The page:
We may soon learn more hear from the Supreme Court’s about Congress’ ability to subpoena President Donald Trump’s accountants for copies of the president’s tax returns. Lower courts have refused to block subpoenas from a House of Representative Committee on Oversight and Reform or the Manhattan District Attorney. Now the Supreme Court has issued a stay on the lower court’s decision to compel Trump to release his taxes and have asked lawyers to submit statements while the Trump administration appeals.
There is little precedent for this appeal to the Supreme Court. Trump broke with modern presidential campaign practice by not releasing his tax return. He cited a variety of reasons, including an audit by the Internal Revenue Service. The president’s lawyers now also argue that the Court requiring disclosure could weaken the Executive Branch.
In 2016, at about the time when the president accepted the GOP presidential nomination, Americans in the Economist/YouGov Poll – including about half of Republicans (48%) – said he should release his tax returns. But once Trump was inaugurated, GOP opinion changed. Less than a third of Republicans (29%) in February 2017 and even fewer today (18%) support the release of President Trump’s taxes. There has also been a drop among Independents, but a plurality of them (43%) still want the tax returns made public.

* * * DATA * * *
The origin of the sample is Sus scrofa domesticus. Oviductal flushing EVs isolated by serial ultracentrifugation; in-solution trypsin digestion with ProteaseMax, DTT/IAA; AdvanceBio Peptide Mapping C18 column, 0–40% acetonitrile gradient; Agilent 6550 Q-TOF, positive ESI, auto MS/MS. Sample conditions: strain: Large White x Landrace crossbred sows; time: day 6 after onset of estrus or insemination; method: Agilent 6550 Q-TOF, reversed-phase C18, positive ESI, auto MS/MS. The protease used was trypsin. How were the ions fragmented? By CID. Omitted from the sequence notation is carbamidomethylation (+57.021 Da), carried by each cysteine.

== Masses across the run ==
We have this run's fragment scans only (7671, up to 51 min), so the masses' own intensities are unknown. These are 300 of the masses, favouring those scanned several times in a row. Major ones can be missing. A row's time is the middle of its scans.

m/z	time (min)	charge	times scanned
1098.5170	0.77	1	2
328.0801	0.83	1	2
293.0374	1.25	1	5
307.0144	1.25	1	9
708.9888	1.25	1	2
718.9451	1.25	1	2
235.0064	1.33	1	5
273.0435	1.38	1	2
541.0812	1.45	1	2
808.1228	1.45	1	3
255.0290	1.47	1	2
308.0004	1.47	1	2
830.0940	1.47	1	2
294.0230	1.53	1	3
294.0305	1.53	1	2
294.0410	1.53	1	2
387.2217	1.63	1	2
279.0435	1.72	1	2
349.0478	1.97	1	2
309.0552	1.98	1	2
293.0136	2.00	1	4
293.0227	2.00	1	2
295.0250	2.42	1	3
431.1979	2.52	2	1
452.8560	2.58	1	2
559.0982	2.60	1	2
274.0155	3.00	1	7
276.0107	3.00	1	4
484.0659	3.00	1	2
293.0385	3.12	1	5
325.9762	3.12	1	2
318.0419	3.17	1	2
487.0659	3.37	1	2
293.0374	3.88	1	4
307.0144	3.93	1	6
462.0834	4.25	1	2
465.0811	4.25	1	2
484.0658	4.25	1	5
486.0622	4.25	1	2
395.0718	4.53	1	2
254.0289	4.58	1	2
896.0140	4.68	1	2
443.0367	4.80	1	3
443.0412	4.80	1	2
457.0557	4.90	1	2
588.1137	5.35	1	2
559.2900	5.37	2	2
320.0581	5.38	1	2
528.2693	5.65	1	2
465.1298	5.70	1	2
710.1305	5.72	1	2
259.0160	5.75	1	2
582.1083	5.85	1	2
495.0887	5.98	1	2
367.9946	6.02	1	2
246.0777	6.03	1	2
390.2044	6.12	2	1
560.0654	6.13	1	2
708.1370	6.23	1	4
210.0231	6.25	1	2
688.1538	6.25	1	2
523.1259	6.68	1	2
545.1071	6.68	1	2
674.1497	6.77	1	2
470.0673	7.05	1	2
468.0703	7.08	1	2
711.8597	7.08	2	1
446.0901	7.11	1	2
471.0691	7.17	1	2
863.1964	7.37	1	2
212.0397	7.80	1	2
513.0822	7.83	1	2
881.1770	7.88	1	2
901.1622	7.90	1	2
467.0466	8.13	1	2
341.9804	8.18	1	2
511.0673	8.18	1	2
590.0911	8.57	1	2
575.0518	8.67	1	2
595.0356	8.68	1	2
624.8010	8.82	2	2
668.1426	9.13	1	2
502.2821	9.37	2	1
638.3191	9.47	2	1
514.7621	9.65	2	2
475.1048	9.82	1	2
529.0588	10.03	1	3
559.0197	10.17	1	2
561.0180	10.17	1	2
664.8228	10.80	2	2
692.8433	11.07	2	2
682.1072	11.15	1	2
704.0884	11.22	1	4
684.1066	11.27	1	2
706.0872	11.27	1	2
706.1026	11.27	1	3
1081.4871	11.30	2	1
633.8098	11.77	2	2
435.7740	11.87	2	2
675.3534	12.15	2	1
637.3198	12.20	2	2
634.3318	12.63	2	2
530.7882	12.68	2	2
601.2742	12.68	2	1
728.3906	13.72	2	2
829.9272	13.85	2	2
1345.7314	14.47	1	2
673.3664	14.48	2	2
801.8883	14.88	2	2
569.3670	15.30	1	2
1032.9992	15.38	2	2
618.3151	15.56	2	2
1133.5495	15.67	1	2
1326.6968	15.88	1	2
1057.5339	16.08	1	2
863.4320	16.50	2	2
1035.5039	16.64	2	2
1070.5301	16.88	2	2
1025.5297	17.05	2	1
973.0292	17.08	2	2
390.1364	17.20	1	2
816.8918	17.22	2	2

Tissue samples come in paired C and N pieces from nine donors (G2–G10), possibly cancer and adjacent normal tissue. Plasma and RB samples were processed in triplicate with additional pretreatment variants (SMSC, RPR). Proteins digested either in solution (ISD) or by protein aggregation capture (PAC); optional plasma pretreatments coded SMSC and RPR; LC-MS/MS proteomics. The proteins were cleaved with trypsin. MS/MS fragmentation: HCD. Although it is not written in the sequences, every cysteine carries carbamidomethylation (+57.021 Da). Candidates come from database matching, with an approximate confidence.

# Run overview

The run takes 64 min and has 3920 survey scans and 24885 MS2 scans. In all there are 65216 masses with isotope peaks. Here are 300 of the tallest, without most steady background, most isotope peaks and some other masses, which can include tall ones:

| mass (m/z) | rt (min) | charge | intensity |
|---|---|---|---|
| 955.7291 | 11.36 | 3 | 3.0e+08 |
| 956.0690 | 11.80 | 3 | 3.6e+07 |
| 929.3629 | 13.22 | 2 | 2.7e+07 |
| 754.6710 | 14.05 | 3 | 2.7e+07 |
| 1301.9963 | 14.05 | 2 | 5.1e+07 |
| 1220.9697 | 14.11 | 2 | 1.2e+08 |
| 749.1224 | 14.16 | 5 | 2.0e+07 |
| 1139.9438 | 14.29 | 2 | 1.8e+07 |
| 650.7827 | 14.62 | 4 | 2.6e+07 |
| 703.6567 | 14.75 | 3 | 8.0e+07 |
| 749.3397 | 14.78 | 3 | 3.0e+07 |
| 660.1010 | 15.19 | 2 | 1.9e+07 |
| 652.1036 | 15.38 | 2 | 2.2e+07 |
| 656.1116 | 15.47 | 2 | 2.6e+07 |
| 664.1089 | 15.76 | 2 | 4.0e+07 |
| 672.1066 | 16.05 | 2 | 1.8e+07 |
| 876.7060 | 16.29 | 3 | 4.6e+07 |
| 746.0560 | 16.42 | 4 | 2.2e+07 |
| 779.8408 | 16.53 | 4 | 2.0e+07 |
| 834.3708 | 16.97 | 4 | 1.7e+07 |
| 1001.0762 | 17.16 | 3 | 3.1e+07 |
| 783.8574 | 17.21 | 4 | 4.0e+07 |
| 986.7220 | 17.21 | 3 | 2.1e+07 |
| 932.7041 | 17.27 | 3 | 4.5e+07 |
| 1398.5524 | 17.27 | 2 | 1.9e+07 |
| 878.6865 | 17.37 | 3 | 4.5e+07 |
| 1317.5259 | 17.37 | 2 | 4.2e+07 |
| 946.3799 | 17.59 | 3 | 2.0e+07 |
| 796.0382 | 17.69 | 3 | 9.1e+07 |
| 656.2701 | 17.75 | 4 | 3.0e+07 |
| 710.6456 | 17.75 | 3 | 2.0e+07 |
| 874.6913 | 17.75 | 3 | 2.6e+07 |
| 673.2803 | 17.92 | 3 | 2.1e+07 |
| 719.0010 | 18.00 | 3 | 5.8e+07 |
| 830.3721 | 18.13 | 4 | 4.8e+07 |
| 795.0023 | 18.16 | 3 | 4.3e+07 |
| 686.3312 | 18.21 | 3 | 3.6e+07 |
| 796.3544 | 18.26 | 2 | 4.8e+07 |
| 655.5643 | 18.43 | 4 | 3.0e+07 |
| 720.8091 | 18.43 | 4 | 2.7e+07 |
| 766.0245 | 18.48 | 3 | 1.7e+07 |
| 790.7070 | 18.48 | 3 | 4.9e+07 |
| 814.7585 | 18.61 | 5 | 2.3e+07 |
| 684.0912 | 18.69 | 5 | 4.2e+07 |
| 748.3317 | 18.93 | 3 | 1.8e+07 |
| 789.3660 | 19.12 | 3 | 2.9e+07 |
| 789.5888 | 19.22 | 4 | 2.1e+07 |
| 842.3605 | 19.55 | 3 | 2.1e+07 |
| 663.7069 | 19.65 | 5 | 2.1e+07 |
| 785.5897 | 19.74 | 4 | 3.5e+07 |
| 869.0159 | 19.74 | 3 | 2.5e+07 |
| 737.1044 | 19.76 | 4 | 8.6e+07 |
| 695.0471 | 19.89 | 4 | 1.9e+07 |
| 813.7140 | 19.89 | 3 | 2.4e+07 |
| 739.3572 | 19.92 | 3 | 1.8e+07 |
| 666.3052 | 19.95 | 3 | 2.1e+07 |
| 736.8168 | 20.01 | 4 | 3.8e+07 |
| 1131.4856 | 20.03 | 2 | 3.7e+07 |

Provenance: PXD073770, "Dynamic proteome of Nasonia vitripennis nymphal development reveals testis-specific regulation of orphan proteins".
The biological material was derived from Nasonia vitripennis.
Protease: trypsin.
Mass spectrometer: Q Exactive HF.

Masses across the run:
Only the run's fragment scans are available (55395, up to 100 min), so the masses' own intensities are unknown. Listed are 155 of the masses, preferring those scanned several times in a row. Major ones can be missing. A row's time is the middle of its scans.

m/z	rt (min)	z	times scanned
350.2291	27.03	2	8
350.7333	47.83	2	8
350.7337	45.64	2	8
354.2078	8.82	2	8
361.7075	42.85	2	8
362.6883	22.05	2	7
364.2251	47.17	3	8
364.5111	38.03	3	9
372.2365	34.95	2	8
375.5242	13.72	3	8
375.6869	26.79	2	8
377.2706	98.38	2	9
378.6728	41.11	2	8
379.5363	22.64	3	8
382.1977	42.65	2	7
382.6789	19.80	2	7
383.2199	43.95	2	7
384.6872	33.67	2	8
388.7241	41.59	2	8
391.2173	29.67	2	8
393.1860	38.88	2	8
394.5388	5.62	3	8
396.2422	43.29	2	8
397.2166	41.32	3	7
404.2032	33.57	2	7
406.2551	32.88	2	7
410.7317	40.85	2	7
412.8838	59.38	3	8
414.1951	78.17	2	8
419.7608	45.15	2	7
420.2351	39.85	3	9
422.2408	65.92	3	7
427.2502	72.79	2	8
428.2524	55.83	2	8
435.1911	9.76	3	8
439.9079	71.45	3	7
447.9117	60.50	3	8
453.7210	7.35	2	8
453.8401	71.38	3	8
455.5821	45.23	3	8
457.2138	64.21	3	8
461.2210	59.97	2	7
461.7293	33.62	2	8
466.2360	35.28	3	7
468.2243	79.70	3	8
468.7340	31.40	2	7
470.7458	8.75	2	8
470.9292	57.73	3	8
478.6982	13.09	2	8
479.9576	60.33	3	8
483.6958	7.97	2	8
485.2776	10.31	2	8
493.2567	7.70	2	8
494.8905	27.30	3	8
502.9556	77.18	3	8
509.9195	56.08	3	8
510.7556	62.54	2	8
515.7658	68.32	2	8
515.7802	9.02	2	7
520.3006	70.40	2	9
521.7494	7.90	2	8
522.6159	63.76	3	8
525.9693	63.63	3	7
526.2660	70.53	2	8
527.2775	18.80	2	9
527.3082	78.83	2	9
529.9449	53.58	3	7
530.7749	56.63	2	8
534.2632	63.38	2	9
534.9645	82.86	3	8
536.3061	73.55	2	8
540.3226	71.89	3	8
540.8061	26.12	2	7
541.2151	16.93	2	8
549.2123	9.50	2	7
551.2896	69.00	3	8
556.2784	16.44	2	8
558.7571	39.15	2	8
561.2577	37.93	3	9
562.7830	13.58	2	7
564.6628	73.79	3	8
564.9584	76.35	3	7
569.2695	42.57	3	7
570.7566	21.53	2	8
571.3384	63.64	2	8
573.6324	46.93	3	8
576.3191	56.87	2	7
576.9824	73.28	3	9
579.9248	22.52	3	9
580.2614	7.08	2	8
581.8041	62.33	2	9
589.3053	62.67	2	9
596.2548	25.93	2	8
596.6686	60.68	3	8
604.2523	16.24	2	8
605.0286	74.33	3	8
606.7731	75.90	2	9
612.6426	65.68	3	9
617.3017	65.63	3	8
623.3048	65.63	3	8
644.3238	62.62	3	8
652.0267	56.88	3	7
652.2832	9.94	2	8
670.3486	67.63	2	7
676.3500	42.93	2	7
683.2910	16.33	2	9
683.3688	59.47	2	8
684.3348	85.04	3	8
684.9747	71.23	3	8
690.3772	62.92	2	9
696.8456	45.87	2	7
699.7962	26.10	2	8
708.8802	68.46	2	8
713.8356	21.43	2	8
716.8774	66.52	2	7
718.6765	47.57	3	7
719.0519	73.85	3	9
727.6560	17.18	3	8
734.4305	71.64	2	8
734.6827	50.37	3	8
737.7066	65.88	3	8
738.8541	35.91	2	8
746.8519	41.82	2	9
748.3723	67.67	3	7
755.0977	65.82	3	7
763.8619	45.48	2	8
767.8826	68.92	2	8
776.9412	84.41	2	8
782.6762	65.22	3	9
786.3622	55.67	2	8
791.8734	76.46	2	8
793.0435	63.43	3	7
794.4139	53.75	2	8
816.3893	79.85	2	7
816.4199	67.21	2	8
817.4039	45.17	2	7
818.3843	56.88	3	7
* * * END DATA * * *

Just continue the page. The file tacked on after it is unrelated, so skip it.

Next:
Independent support for releasing the tax returns is different between Independents who lean toward the Republican Party and those who lean toward the Democrats. Nearly nine in 10 Independents who lean Democratic favor release; nearly eight in 10 of those who lean Republican oppose it. In both cases, ore independents who lean one way or the other support the “party” position, than do those who identify themselves as partisans.
More than three in four Republicans (78%) and almost half of independents (47%) now say the president’s taxes are getting “too much” attention from the media, an eight-point increase among independents, and a 25-point jump among Republicans.